The Blessing of Pain
Entrepreneur and President's Club donor Soon Wan Hong reveals how he turned setbacks into successes.
by Elizabeth Lamberti G'2009
On July 4, 1977 — the anniversary of America’s independence — Soon Wan Hong G’2005 and his wife arrived in the United States from South Korea in pursuit of the American Dream.
With a degree in chemistry from Chung Ang University in Seoul, Hong started his first business on Chicago’s South Side importing men’s clothing from Asia. Noticing the emerging trend for Asian engineering in the U.S. market, he expanded his company to include electronics. In the mid-1980s, he became a naturalized American citizen and by 1992 he had founded the Korean Merchandise Center, marketing Korean products throughout the United States.
The company was doing well—that is, until the market took a turn for the worse. Hong lost everything. “I had to start all over again, and it was a big financial struggle,” he says. “But it was God’s plan for me at that time.”
With a wife and two young daughters to support, he took one more entrepreneurial risk and founded the Asian Merchandise Center in 1998, promoting trade between Asian manufacturers and American vendors. Twelve years later, the wholesale operation is still thriving.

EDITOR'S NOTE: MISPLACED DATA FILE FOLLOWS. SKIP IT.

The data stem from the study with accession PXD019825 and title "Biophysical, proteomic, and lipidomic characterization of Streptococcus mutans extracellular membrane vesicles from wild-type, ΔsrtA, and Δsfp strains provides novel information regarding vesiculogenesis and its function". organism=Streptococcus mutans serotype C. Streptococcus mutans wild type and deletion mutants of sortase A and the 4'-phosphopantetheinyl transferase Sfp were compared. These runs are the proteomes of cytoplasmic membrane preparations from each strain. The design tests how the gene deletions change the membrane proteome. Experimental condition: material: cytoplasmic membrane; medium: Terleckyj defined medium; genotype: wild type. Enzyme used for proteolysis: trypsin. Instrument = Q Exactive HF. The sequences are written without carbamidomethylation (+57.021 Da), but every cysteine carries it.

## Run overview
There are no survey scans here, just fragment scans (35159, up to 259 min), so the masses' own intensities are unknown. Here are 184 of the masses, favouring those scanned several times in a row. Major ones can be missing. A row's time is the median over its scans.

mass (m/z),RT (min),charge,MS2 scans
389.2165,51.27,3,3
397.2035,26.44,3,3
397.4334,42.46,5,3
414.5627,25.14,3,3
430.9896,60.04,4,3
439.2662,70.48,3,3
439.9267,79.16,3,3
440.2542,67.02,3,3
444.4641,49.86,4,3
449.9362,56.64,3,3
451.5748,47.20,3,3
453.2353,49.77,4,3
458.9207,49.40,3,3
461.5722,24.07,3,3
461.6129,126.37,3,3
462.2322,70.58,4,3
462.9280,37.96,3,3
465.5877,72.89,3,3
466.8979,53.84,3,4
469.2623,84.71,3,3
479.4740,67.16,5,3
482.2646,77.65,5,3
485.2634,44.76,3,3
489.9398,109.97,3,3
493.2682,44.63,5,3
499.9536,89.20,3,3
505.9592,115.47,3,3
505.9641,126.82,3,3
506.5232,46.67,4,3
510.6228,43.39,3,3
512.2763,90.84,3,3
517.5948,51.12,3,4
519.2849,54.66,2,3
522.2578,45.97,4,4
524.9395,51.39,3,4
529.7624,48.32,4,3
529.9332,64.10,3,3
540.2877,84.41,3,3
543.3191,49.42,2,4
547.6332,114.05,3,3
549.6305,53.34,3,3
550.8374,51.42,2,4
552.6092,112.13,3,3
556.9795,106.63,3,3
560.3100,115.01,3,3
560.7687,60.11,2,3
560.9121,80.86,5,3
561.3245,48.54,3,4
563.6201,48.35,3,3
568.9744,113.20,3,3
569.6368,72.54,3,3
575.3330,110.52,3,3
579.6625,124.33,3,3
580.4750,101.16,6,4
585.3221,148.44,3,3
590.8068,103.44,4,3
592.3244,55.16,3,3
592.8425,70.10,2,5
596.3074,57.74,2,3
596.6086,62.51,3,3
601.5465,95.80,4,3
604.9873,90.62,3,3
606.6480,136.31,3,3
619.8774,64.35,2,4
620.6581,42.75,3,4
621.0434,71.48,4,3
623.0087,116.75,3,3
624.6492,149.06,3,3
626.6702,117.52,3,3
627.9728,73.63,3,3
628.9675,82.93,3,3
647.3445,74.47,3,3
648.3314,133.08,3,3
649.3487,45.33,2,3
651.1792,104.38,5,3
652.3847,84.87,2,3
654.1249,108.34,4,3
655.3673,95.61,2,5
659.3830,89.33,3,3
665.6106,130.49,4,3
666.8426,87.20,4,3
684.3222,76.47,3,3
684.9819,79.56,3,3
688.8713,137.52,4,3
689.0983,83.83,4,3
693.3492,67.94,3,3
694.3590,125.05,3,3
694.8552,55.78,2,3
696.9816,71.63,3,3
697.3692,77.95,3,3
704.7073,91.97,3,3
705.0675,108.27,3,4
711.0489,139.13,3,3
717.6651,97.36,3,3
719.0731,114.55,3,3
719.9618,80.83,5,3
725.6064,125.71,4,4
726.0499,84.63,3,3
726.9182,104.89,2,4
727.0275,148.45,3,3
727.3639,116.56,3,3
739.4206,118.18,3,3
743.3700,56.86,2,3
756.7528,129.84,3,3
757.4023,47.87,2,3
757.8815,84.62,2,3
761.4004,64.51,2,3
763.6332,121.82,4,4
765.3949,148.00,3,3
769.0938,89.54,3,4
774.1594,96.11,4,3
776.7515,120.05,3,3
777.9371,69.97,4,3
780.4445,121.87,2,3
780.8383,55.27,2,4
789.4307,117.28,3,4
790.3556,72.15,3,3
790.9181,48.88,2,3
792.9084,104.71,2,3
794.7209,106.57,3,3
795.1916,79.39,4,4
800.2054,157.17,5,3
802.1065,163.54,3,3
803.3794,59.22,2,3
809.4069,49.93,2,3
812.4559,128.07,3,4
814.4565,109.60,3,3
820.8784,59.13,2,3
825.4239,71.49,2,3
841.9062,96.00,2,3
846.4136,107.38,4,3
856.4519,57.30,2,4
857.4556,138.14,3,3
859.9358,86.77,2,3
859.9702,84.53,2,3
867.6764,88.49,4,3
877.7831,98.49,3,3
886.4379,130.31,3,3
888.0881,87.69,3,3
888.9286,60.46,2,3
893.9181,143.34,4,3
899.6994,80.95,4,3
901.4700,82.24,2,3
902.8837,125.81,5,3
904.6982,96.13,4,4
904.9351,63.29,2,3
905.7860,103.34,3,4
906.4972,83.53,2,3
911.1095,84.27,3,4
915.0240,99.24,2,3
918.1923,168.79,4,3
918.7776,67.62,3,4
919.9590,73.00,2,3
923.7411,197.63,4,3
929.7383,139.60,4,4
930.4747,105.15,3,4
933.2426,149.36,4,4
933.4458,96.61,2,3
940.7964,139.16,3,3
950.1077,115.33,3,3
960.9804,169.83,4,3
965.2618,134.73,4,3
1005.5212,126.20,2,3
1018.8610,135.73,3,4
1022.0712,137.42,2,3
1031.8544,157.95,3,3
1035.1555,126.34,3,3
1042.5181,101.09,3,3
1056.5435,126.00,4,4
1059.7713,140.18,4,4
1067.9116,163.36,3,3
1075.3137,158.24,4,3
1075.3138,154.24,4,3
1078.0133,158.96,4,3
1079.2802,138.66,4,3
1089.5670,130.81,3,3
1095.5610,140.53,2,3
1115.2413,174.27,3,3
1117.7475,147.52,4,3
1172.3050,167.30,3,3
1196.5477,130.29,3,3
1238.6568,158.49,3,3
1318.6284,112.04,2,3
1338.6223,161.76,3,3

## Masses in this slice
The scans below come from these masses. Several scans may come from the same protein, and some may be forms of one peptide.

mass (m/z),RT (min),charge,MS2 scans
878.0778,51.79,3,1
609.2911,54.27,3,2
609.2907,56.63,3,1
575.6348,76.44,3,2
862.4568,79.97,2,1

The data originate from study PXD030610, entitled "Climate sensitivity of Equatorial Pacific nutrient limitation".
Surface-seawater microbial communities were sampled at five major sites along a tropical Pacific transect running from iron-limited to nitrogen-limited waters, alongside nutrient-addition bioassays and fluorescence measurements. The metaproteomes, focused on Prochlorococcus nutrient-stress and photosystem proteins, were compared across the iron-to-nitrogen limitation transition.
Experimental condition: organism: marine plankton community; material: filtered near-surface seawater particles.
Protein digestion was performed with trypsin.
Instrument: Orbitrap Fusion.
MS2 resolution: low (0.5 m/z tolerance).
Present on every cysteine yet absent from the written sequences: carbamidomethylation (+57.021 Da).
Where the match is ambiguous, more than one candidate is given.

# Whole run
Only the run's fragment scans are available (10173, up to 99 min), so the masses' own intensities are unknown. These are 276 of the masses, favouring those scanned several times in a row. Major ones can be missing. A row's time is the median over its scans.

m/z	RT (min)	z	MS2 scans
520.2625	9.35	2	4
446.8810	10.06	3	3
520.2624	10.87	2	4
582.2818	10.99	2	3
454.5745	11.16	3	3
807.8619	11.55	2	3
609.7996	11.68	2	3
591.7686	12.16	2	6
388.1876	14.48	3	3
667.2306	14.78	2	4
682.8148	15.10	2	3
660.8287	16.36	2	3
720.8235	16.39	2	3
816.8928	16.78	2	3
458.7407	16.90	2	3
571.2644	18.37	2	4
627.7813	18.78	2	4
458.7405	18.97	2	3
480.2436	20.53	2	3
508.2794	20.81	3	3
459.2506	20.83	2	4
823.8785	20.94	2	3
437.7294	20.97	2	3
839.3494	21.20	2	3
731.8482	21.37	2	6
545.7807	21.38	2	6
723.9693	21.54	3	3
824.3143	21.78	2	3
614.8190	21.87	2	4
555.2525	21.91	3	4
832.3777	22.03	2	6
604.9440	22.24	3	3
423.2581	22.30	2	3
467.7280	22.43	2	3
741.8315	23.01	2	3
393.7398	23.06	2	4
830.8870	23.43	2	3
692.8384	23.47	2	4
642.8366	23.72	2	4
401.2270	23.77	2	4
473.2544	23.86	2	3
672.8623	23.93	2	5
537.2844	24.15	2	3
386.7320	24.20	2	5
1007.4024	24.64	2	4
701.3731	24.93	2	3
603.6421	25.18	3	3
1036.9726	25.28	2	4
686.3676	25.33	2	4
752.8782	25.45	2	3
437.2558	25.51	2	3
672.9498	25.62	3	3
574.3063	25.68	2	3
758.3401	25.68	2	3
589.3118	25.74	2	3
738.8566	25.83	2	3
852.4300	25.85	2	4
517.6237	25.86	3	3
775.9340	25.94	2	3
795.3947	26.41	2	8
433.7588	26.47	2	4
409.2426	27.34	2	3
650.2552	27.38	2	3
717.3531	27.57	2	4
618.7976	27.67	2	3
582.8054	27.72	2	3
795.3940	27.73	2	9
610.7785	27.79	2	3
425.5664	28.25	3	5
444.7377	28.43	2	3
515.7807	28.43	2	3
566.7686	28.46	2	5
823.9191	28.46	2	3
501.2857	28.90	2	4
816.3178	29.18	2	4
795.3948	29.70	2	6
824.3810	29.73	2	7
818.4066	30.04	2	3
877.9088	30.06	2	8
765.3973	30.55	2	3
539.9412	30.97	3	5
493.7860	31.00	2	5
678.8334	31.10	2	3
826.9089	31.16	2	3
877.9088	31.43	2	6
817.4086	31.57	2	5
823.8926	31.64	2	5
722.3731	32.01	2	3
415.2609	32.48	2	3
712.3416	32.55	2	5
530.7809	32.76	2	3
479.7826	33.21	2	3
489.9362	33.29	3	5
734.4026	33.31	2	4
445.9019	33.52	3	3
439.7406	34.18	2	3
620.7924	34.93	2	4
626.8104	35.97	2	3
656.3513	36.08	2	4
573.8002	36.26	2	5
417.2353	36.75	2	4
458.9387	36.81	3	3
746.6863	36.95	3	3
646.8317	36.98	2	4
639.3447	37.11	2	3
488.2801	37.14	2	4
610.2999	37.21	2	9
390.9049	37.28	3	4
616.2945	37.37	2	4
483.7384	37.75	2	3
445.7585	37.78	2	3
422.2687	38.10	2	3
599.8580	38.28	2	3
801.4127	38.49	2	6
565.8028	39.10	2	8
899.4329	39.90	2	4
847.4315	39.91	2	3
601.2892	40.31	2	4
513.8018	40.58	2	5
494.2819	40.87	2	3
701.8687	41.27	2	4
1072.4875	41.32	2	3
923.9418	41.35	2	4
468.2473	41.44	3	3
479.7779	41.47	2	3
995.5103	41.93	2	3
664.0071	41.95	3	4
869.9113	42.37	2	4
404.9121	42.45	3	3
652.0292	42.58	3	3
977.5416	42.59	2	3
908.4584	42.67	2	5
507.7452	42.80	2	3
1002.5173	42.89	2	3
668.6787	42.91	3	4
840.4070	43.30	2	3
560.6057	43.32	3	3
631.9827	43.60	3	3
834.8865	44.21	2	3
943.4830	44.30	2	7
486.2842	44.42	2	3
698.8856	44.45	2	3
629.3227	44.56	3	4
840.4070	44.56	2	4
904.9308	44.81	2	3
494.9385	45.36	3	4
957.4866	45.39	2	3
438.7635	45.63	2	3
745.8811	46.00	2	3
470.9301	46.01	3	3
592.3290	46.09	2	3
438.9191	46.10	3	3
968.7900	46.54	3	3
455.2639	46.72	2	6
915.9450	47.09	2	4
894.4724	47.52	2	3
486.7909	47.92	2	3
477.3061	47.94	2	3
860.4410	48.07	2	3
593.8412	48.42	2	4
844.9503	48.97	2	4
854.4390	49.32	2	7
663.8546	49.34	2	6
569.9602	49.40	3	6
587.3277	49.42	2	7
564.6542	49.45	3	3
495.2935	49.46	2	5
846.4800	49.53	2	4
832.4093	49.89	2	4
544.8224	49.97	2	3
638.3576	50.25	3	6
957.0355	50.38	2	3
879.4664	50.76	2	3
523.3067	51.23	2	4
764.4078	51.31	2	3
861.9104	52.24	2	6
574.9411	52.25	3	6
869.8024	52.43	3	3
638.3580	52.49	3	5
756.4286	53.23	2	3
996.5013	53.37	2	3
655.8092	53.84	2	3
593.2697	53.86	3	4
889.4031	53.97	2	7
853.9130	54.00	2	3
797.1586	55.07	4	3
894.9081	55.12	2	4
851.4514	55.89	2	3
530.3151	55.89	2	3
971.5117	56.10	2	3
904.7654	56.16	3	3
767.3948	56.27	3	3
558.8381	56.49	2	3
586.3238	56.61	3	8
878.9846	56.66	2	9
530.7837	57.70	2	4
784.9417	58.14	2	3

“I’ve always been an entrepreneur,” says Hong, who was 60 years old when he completed his MBA at North Park University. “I’ve had several business ventures, some that went well, and others that did not. The North Park MBA program gave me structure. Through my classes, I learned how to have a business strategy, how to plan for things. It gave me a goal and allowed me to see the big picture. North Park gave me the knowledge I needed to succeed.”
Hong, a former president of the local Korean Trade Association and a member of the Korean-American Chamber of Commerce, knew about North Park because of his involvement in the Korean Community in the surrounding neighborhood. Still, going back to school was difficult for him, having not been a student for many years, and speaking English as his second language.
Hong is no stranger to overcoming obstacles to his educational goals, however. “When I was a college student in South Korea, it was a terrible time for my country. We were in the midst of the Korean War and there was no food,” he recalls. “I worked during the day doing whatever I could—shining shoes or cleaning—just so I could study at night and have a better life. This was an important lesson to me.”
Today, Hong is proud to report that his daughters, both graduates of Georgetown University, are pursuing exciting careers of their own—one as a lawyer and the other as a private equity manager.
He is still in touch with several of his classmates and professors, and recently took a class on social media at North Park for a new company he is starting, selling educational assessment tools. If the business takes off and he is able to franchise it, he would like to consider creating a scholarship fund at North Park. But for now, he says, he will continue to give what he can.
“There is a Korean expression that says, ‘Pain is a blessing,” Hong explains. “What this means is that adversity makes us try harder and drives us to achieve more.” This is his message to today’s students and young professionals. “Be ambitious. Have big plans. Maybe North Park can change your life, too.”